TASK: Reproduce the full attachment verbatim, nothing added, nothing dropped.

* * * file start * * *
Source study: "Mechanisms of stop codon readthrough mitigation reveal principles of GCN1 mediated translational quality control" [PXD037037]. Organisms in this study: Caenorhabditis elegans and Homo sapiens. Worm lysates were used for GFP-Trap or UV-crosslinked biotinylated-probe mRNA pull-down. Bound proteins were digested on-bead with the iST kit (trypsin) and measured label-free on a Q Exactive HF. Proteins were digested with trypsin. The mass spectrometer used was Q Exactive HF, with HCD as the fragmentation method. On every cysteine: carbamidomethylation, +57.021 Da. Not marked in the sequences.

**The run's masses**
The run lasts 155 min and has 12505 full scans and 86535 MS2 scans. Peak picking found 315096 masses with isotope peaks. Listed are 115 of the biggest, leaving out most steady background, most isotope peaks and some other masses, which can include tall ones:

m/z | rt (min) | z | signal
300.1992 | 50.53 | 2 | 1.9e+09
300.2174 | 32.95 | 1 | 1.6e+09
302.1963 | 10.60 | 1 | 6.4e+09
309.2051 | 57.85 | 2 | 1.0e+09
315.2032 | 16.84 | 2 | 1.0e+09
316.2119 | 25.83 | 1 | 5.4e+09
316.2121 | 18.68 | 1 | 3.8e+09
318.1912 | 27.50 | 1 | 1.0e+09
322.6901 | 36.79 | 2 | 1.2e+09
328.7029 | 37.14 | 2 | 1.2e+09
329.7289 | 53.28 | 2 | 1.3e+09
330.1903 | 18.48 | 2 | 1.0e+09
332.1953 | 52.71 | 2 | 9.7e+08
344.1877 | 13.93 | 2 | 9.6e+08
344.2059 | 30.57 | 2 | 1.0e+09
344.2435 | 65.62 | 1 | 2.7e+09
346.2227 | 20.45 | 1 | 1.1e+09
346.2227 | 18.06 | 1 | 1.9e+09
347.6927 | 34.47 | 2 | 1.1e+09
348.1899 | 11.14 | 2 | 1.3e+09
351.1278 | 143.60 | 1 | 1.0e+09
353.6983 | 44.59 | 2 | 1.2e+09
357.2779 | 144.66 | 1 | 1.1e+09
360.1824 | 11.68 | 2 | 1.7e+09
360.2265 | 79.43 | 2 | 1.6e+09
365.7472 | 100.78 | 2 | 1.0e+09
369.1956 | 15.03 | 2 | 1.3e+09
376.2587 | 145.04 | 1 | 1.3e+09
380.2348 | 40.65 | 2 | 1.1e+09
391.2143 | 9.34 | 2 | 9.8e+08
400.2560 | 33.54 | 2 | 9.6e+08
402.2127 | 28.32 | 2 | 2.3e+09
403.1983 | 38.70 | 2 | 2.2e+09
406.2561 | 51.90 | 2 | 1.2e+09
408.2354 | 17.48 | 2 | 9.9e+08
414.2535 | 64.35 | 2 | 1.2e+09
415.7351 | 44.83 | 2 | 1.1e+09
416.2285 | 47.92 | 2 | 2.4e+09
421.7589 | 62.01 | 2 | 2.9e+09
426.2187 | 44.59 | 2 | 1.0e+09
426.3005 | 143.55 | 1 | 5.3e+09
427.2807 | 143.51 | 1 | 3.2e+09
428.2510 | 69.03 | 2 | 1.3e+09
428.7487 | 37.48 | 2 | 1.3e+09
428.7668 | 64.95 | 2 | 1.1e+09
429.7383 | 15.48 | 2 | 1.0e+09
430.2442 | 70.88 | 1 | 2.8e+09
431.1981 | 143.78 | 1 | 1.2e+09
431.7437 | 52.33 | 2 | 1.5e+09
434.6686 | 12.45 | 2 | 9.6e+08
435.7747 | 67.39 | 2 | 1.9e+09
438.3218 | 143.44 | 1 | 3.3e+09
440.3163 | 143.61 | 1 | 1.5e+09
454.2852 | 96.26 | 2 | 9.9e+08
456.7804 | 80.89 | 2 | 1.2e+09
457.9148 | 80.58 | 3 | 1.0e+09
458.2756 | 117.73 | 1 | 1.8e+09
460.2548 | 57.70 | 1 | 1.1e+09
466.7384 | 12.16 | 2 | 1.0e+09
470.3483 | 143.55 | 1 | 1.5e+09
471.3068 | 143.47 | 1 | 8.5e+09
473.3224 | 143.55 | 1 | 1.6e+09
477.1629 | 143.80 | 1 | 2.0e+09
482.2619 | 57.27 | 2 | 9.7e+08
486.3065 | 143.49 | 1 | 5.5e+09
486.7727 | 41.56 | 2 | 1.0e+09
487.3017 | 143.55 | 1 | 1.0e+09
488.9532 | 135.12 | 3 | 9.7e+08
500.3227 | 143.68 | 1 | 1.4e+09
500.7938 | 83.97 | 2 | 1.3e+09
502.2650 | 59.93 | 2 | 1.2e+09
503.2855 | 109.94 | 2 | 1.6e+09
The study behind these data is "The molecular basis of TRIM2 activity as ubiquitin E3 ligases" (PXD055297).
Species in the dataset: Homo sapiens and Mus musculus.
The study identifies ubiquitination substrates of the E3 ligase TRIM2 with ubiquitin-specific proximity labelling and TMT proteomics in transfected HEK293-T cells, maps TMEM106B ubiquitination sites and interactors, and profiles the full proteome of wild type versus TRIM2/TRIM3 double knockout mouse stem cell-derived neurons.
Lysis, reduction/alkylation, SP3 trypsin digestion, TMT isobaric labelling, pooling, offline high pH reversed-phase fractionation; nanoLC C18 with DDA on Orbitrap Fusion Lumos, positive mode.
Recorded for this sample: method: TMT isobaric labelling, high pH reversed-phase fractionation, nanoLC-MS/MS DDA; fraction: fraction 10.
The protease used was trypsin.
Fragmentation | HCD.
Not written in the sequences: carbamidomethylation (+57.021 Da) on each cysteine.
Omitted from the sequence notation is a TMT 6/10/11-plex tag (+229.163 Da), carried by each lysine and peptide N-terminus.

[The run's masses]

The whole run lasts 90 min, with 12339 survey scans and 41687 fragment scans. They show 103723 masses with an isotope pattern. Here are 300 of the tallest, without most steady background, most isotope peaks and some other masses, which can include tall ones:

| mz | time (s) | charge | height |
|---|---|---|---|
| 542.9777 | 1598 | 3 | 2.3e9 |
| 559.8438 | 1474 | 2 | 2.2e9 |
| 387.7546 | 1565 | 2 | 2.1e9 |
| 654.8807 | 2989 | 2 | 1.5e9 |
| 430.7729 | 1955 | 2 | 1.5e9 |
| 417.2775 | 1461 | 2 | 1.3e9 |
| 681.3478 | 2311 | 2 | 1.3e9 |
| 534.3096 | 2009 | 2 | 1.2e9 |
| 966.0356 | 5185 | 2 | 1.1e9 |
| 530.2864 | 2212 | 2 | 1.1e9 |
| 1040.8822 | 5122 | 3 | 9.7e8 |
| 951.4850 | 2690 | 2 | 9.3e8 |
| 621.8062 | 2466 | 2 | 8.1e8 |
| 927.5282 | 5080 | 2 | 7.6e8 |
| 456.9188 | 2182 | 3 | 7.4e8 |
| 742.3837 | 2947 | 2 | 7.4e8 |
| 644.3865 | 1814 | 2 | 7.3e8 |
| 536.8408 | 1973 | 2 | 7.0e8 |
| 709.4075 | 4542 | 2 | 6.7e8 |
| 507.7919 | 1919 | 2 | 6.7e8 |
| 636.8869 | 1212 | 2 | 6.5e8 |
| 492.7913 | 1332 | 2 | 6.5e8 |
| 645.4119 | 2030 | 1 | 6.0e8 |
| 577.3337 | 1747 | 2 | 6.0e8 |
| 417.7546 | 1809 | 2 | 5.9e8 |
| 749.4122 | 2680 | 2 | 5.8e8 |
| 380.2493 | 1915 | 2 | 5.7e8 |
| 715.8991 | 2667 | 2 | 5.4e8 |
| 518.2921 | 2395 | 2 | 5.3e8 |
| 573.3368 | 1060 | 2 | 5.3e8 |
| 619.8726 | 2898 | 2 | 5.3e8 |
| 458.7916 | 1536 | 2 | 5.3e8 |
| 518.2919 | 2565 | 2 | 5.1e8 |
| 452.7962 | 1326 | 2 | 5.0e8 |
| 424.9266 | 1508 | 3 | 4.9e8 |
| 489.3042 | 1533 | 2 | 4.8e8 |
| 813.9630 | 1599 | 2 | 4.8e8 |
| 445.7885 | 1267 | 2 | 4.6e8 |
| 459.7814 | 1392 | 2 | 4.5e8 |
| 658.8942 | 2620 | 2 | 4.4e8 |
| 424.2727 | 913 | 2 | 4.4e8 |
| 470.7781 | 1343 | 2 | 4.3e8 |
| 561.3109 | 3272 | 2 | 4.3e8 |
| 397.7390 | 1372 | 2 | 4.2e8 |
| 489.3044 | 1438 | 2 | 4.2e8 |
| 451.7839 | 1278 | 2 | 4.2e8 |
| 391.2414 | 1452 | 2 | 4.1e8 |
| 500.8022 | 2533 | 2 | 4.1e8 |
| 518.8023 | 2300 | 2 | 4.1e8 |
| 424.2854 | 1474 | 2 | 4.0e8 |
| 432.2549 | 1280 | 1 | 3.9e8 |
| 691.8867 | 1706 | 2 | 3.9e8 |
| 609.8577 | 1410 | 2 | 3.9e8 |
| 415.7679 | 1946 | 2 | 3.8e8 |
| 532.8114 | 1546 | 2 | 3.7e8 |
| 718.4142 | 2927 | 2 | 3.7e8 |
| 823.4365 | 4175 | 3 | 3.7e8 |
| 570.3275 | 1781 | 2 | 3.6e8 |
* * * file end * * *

Source study: "Mechanisms of stop codon readthrough mitigation reveal principles of GCN1 mediated translational quality control" [PXD037037]. Organisms in this study: Caenorhabditis elegans and Homo sapiens. Worm lysates were used for GFP-Trap or UV-crosslinked biotinylated-probe mRNA pull-down. Bound proteins were digested on-bead with the iST kit (trypsin) and measured label-free on a Q Exactive HF. Proteins were digested with trypsin. The mass spectrometer used was Q Exactive HF, with HCD as the fragmentation method. On every cysteine: carbamidomethylation, +57.021 Da. Not marked in the sequences.

**The run's masses**
The run lasts 155 min and has 12505 full scans and 86535 MS2 scans. Peak picking found 315096 masses with isotope peaks. Listed are 115 of the biggest, leaving out most steady background, most isotope peaks and some other masses, which can include tall ones:

m/z | rt (min) | z | signal
300.1992 | 50.53 | 2 | 1.9e+09
300.2174 | 32.95 | 1 | 1.6e+09
302.1963 | 10.60 | 1 | 6.4e+09
309.2051 | 57.85 | 2 | 1.0e+09
315.2032 | 16.84 | 2 | 1.0e+09
316.2119 | 25.83 | 1 | 5.4e+09
316.2121 | 18.68 | 1 | 3.8e+09
318.1912 | 27.50 | 1 | 1.0e+09
322.6901 | 36.79 | 2 | 1.2e+09
328.7029 | 37.14 | 2 | 1.2e+09
329.7289 | 53.28 | 2 | 1.3e+09
330.1903 | 18.48 | 2 | 1.0e+09
332.1953 | 52.71 | 2 | 9.7e+08
344.1877 | 13.93 | 2 | 9.6e+08
344.2059 | 30.57 | 2 | 1.0e+09
344.2435 | 65.62 | 1 | 2.7e+09
346.2227 | 20.45 | 1 | 1.1e+09
346.2227 | 18.06 | 1 | 1.9e+09
347.6927 | 34.47 | 2 | 1.1e+09
348.1899 | 11.14 | 2 | 1.3e+09
351.1278 | 143.60 | 1 | 1.0e+09
353.6983 | 44.59 | 2 | 1.2e+09
357.2779 | 144.66 | 1 | 1.1e+09
360.1824 | 11.68 | 2 | 1.7e+09
360.2265 | 79.43 | 2 | 1.6e+09
365.7472 | 100.78 | 2 | 1.0e+09
369.1956 | 15.03 | 2 | 1.3e+09
376.2587 | 145.04 | 1 | 1.3e+09
380.2348 | 40.65 | 2 | 1.1e+09
391.2143 | 9.34 | 2 | 9.8e+08
400.2560 | 33.54 | 2 | 9.6e+08
402.2127 | 28.32 | 2 | 2.3e+09
403.1983 | 38.70 | 2 | 2.2e+09
406.2561 | 51.90 | 2 | 1.2e+09
408.2354 | 17.48 | 2 | 9.9e+08
414.2535 | 64.35 | 2 | 1.2e+09
415.7351 | 44.83 | 2 | 1.1e+09
416.2285 | 47.92 | 2 | 2.4e+09
421.7589 | 62.01 | 2 | 2.9e+09
426.2187 | 44.59 | 2 | 1.0e+09
426.3005 | 143.55 | 1 | 5.3e+09
427.2807 | 143.51 | 1 | 3.2e+09
428.2510 | 69.03 | 2 | 1.3e+09
428.7487 | 37.48 | 2 | 1.3e+09
428.7668 | 64.95 | 2 | 1.1e+09
429.7383 | 15.48 | 2 | 1.0e+09
430.2442 | 70.88 | 1 | 2.8e+09
431.1981 | 143.78 | 1 | 1.2e+09
431.7437 | 52.33 | 2 | 1.5e+09
434.6686 | 12.45 | 2 | 9.6e+08
435.7747 | 67.39 | 2 | 1.9e+09
438.3218 | 143.44 | 1 | 3.3e+09
440.3163 | 143.61 | 1 | 1.5e+09
454.2852 | 96.26 | 2 | 9.9e+08
456.7804 | 80.89 | 2 | 1.2e+09
457.9148 | 80.58 | 3 | 1.0e+09
458.2756 | 117.73 | 1 | 1.8e+09
460.2548 | 57.70 | 1 | 1.1e+09
466.7384 | 12.16 | 2 | 1.0e+09
470.3483 | 143.55 | 1 | 1.5e+09
471.3068 | 143.47 | 1 | 8.5e+09
473.3224 | 143.55 | 1 | 1.6e+09
477.1629 | 143.80 | 1 | 2.0e+09
482.2619 | 57.27 | 2 | 9.7e+08
486.3065 | 143.49 | 1 | 5.5e+09
486.7727 | 41.56 | 2 | 1.0e+09
487.3017 | 143.55 | 1 | 1.0e+09
488.9532 | 135.12 | 3 | 9.7e+08
500.3227 | 143.68 | 1 | 1.4e+09
500.7938 | 83.97 | 2 | 1.3e+09
502.2650 | 59.93 | 2 | 1.2e+09
503.2855 | 109.94 | 2 | 1.6e+09
The study behind these data is "The molecular basis of TRIM2 activity as ubiquitin E3 ligases" (PXD055297).
Species in the dataset: Homo sapiens and Mus musculus.
The study identifies ubiquitination substrates of the E3 ligase TRIM2 with ubiquitin-specific proximity labelling and TMT proteomics in transfected HEK293-T cells, maps TMEM106B ubiquitination sites and interactors, and profiles the full proteome of wild type versus TRIM2/TRIM3 double knockout mouse stem cell-derived neurons.
Lysis, reduction/alkylation, SP3 trypsin digestion, TMT isobaric labelling, pooling, offline high pH reversed-phase fractionation; nanoLC C18 with DDA on Orbitrap Fusion Lumos, positive mode.
Recorded for this sample: method: TMT isobaric labelling, high pH reversed-phase fractionation, nanoLC-MS/MS DDA; fraction: fraction 10.
The protease used was trypsin.
Fragmentation | HCD.
Not written in the sequences: carbamidomethylation (+57.021 Da) on each cysteine.
Omitted from the sequence notation is a TMT 6/10/11-plex tag (+229.163 Da), carried by each lysine and peptide N-terminus.

[The run's masses]

The whole run lasts 90 min, with 12339 survey scans and 41687 fragment scans. They show 103723 masses with an isotope pattern. Here are 300 of the tallest, without most steady background, most isotope peaks and some other masses, which can include tall ones:

| mz | time (s) | charge | height |
|---|---|---|---|
| 542.9777 | 1598 | 3 | 2.3e9 |
| 559.8438 | 1474 | 2 | 2.2e9 |
| 387.7546 | 1565 | 2 | 2.1e9 |
| 654.8807 | 2989 | 2 | 1.5e9 |
| 430.7729 | 1955 | 2 | 1.5e9 |
| 417.2775 | 1461 | 2 | 1.3e9 |
| 681.3478 | 2311 | 2 | 1.3e9 |
| 534.3096 | 2009 | 2 | 1.2e9 |
| 966.0356 | 5185 | 2 | 1.1e9 |
| 530.2864 | 2212 | 2 | 1.1e9 |
| 1040.8822 | 5122 | 3 | 9.7e8 |
| 951.4850 | 2690 | 2 | 9.3e8 |
| 621.8062 | 2466 | 2 | 8.1e8 |
| 927.5282 | 5080 | 2 | 7.6e8 |
| 456.9188 | 2182 | 3 | 7.4e8 |
| 742.3837 | 2947 | 2 | 7.4e8 |
| 644.3865 | 1814 | 2 | 7.3e8 |
| 536.8408 | 1973 | 2 | 7.0e8 |
| 709.4075 | 4542 | 2 | 6.7e8 |
| 507.7919 | 1919 | 2 | 6.7e8 |
| 636.8869 | 1212 | 2 | 6.5e8 |
| 492.7913 | 1332 | 2 | 6.5e8 |
| 645.4119 | 2030 | 1 | 6.0e8 |
| 577.3337 | 1747 | 2 | 6.0e8 |
| 417.7546 | 1809 | 2 | 5.9e8 |
| 749.4122 | 2680 | 2 | 5.8e8 |
| 380.2493 | 1915 | 2 | 5.7e8 |
| 715.8991 | 2667 | 2 | 5.4e8 |
| 518.2921 | 2395 | 2 | 5.3e8 |
| 573.3368 | 1060 | 2 | 5.3e8 |
| 619.8726 | 2898 | 2 | 5.3e8 |
| 458.7916 | 1536 | 2 | 5.3e8 |
| 518.2919 | 2565 | 2 | 5.1e8 |
| 452.7962 | 1326 | 2 | 5.0e8 |
| 424.9266 | 1508 | 3 | 4.9e8 |
| 489.3042 | 1533 | 2 | 4.8e8 |
| 813.9630 | 1599 | 2 | 4.8e8 |
| 445.7885 | 1267 | 2 | 4.6e8 |
| 459.7814 | 1392 | 2 | 4.5e8 |
| 658.8942 | 2620 | 2 | 4.4e8 |
| 424.2727 | 913 | 2 | 4.4e8 |
| 470.7781 | 1343 | 2 | 4.3e8 |
| 561.3109 | 3272 | 2 | 4.3e8 |
| 397.7390 | 1372 | 2 | 4.2e8 |
| 489.3044 | 1438 | 2 | 4.2e8 |
| 451.7839 | 1278 | 2 | 4.2e8 |
| 391.2414 | 1452 | 2 | 4.1e8 |
| 500.8022 | 2533 | 2 | 4.1e8 |
| 518.8023 | 2300 | 2 | 4.1e8 |
| 424.2854 | 1474 | 2 | 4.0e8 |
| 432.2549 | 1280 | 1 | 3.9e8 |
| 691.8867 | 1706 | 2 | 3.9e8 |
| 609.8577 | 1410 | 2 | 3.9e8 |
| 415.7679 | 1946 | 2 | 3.8e8 |
| 532.8114 | 1546 | 2 | 3.7e8 |
| 718.4142 | 2927 | 2 | 3.7e8 |
| 823.4365 | 4175 | 3 | 3.7e8 |
| 570.3275 | 1781 | 2 | 3.6e8 |